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Alberto Leal1; Eulália Calado2; José P Vieira2; Carla Mendonça3; José Carlos Ferreira4; H Ferreira5; Daniel Carvalho2; Fátima Furtado6; Roseli Gomes7; José Paulo Monteiro8

1 - Departamento de Neurofisiologia, Centro Hospitalar Psiquiátrico de Lisboa
2 - Serviço de Neurologia Pediátrica, Área de Pediatria Médica, Hospital Dona Estefânia, Centro Hospitalar de Lisboa Central, Lisboa
3 - Departamento de Pediatria, Centro Hospitalar do Algarve
4 - Departamento de Pediatria, Centro Hospitalar Lisboa Ocidental, Lisboa
5 - Departamento de Neurologia, Centro Hospitalar Lisboa Central, Lisboa
6 - Departamento de Pediatria, Unidade Local de Saúde Baixo Alentejo, Beja
7 - Departamento de Pediatria, Unidade Local de Saúde Matosinhos
8 - Departamento Neurologia Pediátrica, Hospital Garcia de Orta, Almada

Publicado em Epilepsy Behav. 2018 Jan;78:243-255

Objective: Early neonatal thalamic lesions account for about 14% of continuous spike-wave of sleep (CSWS) syndrome, representing the most common etiology in this epileptic encephalopathy in children, and promise useful insights into the pathophysiology of the disease.
Methods: We describe nine patients with unilateral neonatal thalamic lesions wich progressed to CSWS. Longitudinal whole-night and high-density electroencephalograms (EEGs) were performed, as well as detailed imaging and clinical evaluation. Visual evoked potentials were used to probe cortical excitability.
Results: Thalamic volume loss ranged from 19% to 94%, predominantly on medial and dorsal nuclei and sparing the ventral thalamus. Lesions produced white matter loss and ventricle enlargement on the same hemisphere, which in four patients was associated with selective loss of thalamic-cortical fibers. Cortical thickness quantification failed to reveal hemispheric asymmetries. Impact on EEG rhythms was mild, with a volume-loss-related decrease in alpha power and preservation of sleep spindles. The sleep continuous spiking was lateralized to the hemisphere with the lesion. Visual cortex stimulation in five patients with posterior cortex spiking revealed an abnormal frequency-dependent excitability at 10-20Hz on the side of the lesion.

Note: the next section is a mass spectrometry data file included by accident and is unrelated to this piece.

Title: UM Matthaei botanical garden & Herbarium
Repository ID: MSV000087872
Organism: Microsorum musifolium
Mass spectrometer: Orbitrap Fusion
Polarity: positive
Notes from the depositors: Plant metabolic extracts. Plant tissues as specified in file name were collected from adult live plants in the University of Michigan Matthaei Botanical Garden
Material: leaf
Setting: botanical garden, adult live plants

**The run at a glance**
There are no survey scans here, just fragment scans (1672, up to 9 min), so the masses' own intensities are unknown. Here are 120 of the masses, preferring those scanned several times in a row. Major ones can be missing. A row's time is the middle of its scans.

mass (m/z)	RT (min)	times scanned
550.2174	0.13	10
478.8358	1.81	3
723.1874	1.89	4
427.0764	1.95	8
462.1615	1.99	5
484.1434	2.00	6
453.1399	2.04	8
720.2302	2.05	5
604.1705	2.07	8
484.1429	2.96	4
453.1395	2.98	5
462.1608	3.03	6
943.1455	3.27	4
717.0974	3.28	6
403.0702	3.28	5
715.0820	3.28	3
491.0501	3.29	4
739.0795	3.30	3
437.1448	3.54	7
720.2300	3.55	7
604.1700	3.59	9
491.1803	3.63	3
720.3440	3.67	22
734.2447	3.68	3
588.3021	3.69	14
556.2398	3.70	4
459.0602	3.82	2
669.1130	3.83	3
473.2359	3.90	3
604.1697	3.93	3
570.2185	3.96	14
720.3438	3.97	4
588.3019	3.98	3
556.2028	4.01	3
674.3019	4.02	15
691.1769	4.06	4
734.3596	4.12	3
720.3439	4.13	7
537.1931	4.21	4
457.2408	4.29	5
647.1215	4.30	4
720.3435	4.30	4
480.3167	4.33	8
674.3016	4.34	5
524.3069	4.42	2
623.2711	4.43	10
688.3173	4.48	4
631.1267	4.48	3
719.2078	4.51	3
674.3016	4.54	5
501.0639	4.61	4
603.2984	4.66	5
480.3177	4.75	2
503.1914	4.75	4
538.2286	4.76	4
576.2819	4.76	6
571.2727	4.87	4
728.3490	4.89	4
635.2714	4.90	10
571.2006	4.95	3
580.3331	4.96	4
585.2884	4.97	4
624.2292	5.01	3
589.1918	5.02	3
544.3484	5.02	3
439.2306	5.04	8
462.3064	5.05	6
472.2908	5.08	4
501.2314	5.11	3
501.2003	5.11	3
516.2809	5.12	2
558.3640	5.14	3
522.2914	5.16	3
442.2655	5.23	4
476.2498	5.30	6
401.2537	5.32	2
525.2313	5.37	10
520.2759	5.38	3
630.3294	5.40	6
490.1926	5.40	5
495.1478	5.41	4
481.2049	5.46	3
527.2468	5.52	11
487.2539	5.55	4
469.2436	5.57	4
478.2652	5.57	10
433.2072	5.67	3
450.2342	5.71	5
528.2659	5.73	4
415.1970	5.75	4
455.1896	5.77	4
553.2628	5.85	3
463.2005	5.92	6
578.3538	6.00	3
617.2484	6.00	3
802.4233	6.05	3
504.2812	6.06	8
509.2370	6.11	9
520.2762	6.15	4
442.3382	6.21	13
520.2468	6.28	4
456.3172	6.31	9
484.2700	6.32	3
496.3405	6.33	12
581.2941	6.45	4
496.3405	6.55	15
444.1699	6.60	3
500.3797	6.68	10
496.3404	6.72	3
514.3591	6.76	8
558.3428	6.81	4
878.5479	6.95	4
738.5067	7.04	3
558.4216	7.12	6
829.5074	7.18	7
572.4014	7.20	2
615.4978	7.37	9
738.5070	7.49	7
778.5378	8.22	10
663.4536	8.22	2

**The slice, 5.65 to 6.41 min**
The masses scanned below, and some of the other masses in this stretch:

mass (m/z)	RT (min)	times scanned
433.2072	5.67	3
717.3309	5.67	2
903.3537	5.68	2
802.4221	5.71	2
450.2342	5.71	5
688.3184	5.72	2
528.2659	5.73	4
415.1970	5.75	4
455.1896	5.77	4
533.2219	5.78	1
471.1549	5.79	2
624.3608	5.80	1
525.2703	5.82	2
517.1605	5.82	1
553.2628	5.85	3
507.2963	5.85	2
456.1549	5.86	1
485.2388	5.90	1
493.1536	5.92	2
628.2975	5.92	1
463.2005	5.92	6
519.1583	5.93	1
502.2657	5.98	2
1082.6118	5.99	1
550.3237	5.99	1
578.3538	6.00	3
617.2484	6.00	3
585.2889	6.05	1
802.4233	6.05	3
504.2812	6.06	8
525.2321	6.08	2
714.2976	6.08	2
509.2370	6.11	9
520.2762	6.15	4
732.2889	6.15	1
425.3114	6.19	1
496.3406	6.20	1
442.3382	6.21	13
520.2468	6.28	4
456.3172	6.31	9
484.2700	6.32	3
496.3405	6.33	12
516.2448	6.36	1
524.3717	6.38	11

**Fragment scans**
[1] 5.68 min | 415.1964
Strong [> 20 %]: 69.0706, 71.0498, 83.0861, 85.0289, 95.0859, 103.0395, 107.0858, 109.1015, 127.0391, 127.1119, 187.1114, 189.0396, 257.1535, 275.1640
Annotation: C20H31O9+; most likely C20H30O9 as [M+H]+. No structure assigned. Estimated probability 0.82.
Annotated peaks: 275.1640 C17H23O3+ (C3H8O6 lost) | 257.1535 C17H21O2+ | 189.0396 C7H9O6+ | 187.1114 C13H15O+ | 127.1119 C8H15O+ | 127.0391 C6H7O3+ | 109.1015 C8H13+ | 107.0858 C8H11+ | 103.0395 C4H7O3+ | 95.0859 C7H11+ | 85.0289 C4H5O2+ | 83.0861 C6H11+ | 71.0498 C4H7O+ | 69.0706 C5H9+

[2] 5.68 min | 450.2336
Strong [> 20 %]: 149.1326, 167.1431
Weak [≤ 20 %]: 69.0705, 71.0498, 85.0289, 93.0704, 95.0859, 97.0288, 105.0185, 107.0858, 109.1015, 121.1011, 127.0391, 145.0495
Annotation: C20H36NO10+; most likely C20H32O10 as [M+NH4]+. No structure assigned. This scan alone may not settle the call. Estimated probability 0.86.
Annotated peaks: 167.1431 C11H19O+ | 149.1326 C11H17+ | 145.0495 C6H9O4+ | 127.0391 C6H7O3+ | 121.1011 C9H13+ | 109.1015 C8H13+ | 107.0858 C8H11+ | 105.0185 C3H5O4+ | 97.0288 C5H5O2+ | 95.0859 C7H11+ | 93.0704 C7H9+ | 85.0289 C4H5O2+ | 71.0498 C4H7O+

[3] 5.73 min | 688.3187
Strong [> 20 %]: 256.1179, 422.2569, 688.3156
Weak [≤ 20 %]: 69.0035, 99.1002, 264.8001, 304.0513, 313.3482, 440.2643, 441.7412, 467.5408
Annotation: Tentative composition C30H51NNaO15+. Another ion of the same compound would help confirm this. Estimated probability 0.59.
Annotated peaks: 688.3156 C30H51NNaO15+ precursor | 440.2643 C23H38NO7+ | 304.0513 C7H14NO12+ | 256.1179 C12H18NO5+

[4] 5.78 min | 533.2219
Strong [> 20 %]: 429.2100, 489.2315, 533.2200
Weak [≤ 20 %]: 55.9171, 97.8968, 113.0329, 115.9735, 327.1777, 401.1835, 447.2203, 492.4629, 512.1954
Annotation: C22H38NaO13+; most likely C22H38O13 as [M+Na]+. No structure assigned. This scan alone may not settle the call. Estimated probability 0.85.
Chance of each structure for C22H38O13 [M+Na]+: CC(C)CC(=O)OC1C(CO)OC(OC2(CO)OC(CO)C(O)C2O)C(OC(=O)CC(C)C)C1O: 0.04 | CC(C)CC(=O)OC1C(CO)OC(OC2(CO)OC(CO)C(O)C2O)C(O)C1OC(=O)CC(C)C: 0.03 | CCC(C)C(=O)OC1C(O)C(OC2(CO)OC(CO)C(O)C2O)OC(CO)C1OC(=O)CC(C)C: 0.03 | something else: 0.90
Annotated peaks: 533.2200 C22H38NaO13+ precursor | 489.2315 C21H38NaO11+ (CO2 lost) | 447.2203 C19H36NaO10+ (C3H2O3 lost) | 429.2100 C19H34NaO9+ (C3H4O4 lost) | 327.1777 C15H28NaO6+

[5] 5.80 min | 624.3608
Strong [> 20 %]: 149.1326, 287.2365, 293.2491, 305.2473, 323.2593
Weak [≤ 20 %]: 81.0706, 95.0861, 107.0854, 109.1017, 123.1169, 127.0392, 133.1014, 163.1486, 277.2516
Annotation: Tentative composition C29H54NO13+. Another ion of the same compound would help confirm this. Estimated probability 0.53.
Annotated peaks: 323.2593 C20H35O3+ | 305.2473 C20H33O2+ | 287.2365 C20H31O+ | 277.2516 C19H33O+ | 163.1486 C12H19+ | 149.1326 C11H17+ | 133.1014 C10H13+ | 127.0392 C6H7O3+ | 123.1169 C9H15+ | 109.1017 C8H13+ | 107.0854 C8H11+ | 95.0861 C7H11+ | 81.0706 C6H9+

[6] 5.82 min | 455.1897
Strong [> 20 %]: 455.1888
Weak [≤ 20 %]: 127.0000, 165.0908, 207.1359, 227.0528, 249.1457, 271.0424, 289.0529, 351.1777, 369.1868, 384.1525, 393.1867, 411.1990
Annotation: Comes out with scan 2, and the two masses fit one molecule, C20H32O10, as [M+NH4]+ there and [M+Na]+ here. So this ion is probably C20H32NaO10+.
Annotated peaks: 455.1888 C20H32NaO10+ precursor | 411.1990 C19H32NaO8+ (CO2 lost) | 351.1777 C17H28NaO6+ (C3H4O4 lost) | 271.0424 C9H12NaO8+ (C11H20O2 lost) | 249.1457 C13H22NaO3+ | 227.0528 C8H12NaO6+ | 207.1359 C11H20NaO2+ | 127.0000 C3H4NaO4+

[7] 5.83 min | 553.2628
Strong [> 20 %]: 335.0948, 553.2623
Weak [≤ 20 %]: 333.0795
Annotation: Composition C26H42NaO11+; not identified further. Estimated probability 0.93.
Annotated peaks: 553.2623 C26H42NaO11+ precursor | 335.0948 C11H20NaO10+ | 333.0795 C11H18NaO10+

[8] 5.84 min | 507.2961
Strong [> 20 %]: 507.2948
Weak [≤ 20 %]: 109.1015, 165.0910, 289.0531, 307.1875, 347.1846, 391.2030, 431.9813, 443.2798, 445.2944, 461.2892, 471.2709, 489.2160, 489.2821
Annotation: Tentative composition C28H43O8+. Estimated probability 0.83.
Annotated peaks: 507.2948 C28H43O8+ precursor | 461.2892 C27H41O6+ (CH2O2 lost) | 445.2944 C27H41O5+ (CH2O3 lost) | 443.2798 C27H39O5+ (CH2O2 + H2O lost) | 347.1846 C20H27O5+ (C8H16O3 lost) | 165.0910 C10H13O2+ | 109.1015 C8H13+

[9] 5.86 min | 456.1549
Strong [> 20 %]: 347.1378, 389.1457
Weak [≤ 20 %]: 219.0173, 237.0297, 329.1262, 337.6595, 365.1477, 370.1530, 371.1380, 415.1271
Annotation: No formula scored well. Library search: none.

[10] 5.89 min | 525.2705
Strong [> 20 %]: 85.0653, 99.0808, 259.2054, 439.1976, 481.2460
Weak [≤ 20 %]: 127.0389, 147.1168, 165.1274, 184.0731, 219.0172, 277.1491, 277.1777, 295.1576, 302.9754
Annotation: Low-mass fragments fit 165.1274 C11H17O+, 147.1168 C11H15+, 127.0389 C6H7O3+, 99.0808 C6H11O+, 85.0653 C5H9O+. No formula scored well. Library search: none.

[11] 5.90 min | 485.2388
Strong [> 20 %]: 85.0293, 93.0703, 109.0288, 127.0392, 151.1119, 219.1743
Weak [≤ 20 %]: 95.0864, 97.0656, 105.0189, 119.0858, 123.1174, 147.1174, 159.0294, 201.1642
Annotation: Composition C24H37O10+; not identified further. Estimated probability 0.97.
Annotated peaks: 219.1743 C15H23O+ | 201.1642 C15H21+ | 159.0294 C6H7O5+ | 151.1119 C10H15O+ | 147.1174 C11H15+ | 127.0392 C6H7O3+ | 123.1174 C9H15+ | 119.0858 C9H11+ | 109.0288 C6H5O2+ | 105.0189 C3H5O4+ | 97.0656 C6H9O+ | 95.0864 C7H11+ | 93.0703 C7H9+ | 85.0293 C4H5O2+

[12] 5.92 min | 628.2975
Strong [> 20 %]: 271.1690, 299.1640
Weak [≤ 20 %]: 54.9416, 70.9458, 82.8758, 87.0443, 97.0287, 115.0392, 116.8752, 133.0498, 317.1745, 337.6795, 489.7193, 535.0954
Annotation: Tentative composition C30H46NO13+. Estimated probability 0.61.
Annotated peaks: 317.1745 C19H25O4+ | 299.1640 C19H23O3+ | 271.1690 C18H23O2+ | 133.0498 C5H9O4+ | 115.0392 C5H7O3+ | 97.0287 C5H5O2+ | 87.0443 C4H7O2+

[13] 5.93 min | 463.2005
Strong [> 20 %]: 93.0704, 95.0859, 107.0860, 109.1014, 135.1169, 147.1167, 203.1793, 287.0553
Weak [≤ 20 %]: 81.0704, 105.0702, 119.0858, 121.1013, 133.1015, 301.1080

Significance: Unilateral selective thalamic-cortical disconnection is a common feature in our patients and is associated with both a focal pattern of CSWS and a pathological type of frequency-dependent excitability (peak: 10-20Hz). We propose that this excitability represents an abnormal synaptic plasticity previously described as the augmenting response. This synaptic plasticity has been described as absent in the corticocortical interactions in healthy experimental animals, emerging after ablation of the thalamus and producing a frequency-dependent potentiation with a peak at 10-20Hz. Because this response is potentiated by sleep states of reduced brainstem activation and by appropriate stimulating rhythms, such as sleep spindles, the simultaneous occurrence of these two factors in nonrapid-eye-movement sleep is proposed as an explanation for CSWS in our patients.